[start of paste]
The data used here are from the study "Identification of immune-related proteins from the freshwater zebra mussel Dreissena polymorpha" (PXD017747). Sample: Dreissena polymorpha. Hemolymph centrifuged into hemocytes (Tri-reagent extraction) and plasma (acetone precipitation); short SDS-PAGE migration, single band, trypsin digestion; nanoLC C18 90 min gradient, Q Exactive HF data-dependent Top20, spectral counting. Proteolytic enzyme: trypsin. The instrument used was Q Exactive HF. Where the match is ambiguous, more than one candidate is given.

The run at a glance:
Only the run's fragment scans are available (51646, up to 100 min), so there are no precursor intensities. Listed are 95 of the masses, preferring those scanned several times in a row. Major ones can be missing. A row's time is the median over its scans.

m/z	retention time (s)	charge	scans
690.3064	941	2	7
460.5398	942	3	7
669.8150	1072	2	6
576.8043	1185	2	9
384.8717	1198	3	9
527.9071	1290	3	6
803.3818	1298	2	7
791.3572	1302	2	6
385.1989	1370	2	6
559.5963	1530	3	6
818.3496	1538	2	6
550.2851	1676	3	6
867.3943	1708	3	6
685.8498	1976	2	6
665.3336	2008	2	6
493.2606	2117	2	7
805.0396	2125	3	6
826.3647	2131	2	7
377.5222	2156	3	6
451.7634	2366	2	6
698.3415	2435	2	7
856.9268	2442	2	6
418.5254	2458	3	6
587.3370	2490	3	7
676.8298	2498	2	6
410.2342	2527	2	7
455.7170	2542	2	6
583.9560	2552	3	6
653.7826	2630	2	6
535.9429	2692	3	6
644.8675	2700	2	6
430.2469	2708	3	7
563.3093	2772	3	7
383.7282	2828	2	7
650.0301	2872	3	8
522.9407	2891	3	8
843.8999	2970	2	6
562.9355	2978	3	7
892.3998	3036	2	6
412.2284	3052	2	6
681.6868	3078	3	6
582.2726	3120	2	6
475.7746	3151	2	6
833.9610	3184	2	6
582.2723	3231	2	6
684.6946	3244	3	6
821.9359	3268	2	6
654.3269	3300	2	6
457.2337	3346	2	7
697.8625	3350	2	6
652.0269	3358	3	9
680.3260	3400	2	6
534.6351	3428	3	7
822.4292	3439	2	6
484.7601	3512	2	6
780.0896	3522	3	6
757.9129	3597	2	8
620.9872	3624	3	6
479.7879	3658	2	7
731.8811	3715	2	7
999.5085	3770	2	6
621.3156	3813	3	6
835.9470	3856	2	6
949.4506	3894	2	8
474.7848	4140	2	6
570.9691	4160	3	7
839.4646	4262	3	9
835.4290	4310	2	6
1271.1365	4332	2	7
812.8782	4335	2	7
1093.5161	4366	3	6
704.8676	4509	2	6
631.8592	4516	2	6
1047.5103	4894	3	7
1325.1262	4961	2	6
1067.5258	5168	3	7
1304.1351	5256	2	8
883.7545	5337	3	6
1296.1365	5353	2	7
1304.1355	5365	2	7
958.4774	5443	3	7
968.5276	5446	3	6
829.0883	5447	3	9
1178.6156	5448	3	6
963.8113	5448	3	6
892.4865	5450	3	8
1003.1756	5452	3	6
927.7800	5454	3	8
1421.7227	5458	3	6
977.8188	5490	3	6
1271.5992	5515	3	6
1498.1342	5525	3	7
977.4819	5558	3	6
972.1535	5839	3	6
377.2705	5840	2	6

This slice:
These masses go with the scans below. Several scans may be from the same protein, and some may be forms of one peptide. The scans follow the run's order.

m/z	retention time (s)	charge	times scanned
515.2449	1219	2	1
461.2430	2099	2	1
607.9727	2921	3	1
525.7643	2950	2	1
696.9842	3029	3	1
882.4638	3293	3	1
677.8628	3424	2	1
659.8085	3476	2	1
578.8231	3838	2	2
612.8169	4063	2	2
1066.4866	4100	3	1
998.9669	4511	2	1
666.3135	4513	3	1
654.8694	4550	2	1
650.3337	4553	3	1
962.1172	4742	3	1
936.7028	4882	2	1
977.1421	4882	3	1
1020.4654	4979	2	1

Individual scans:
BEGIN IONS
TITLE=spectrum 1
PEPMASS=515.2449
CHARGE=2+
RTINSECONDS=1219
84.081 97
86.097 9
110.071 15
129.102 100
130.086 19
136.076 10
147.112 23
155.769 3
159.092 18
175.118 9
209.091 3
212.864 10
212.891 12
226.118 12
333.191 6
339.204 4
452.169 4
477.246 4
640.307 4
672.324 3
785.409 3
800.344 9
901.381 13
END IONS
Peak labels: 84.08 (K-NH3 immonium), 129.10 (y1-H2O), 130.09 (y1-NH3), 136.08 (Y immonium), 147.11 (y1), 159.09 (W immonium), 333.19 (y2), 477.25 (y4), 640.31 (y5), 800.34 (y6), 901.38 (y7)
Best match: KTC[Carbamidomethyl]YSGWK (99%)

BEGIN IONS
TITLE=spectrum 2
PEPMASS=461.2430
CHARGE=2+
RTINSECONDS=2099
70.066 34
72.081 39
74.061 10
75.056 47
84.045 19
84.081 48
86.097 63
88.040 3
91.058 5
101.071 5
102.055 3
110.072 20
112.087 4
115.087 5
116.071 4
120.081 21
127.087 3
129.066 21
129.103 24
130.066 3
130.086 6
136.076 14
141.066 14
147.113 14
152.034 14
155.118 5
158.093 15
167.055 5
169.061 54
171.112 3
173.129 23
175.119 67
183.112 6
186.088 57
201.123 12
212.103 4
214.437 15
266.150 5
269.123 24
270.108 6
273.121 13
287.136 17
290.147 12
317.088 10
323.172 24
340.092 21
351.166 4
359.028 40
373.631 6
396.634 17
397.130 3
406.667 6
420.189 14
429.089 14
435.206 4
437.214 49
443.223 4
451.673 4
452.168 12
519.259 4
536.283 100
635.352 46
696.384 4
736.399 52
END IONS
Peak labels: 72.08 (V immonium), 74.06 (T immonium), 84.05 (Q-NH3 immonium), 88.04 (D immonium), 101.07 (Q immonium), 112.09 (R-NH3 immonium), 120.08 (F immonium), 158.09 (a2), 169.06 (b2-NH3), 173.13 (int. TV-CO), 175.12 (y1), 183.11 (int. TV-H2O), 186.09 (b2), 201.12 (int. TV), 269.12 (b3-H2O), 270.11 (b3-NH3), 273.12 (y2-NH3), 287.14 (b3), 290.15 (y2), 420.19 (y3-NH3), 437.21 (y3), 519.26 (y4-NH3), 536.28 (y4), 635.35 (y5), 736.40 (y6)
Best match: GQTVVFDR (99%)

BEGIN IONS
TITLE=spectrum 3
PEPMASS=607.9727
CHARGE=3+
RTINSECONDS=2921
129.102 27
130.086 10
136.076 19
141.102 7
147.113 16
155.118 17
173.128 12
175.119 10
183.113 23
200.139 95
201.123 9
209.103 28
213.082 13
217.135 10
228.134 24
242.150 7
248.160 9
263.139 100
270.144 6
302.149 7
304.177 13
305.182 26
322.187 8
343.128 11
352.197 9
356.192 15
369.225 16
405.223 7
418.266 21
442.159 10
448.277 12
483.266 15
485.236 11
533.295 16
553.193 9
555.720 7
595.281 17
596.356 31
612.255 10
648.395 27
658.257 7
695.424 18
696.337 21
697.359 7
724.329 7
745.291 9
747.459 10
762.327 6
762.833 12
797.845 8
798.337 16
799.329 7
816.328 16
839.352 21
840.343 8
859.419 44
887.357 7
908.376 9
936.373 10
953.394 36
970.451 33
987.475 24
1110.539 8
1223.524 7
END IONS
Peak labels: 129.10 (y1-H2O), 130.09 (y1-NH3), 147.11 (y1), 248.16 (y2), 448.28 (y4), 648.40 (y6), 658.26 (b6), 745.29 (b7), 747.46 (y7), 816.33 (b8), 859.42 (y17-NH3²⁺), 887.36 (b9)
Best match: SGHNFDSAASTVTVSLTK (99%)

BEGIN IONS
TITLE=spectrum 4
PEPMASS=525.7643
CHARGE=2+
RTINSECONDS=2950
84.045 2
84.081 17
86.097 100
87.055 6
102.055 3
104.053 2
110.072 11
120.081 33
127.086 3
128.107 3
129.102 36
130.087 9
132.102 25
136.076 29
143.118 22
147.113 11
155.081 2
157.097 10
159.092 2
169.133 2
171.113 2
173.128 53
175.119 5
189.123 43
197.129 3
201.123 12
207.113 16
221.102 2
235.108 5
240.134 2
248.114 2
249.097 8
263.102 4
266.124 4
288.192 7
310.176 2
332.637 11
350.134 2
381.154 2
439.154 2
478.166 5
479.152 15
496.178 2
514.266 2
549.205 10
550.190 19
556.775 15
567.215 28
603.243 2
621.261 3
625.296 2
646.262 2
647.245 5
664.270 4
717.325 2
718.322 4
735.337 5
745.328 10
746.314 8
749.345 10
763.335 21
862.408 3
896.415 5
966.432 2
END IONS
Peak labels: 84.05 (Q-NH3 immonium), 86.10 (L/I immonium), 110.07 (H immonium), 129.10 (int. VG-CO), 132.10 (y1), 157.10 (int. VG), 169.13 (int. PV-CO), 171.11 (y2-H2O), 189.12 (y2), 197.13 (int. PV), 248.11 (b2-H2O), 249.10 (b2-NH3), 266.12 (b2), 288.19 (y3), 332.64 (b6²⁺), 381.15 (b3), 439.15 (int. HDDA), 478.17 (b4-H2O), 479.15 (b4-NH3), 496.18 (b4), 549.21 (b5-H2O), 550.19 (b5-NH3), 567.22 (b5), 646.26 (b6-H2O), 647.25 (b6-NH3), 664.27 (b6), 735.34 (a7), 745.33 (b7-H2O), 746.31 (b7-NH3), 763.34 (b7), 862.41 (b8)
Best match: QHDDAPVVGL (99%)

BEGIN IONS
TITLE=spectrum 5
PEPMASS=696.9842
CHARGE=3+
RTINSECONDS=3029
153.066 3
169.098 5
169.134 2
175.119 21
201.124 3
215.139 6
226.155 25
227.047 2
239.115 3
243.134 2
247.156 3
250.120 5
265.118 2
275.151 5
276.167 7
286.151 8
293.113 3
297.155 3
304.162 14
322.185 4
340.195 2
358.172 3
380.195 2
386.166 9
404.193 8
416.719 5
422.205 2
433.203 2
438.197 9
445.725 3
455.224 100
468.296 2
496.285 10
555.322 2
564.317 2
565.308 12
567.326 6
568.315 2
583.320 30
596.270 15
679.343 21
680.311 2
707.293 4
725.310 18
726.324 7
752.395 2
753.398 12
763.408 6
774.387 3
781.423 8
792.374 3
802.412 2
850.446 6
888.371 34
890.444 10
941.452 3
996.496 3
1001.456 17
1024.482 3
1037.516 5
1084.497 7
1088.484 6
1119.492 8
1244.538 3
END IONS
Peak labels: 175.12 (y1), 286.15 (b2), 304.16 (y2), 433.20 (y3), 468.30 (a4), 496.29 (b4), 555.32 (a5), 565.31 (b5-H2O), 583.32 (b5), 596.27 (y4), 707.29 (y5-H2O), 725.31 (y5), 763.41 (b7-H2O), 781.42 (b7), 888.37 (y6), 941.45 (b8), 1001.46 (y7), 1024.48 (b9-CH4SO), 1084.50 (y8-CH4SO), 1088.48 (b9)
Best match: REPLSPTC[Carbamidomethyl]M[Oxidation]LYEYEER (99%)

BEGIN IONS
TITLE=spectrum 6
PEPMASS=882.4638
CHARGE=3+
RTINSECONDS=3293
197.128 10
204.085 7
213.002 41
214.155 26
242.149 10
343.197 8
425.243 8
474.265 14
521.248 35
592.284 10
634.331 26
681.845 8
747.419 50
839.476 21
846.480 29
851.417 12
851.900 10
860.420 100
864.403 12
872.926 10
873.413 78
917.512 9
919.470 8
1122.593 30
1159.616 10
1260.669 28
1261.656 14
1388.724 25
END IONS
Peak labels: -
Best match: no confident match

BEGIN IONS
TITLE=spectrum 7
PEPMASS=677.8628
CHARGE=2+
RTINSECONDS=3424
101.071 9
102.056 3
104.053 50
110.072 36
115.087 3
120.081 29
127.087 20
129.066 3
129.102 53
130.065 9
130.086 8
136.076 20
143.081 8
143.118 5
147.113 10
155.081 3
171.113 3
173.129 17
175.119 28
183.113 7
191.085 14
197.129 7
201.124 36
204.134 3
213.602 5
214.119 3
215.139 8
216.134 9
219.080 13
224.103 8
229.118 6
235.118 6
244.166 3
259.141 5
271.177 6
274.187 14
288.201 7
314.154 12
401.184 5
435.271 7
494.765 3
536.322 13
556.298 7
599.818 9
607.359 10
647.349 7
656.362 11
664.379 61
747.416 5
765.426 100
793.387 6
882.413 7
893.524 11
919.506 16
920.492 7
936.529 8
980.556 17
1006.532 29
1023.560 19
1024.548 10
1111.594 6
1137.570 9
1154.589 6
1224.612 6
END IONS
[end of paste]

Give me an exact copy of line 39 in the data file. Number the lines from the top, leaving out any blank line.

650.0301	2872	3	8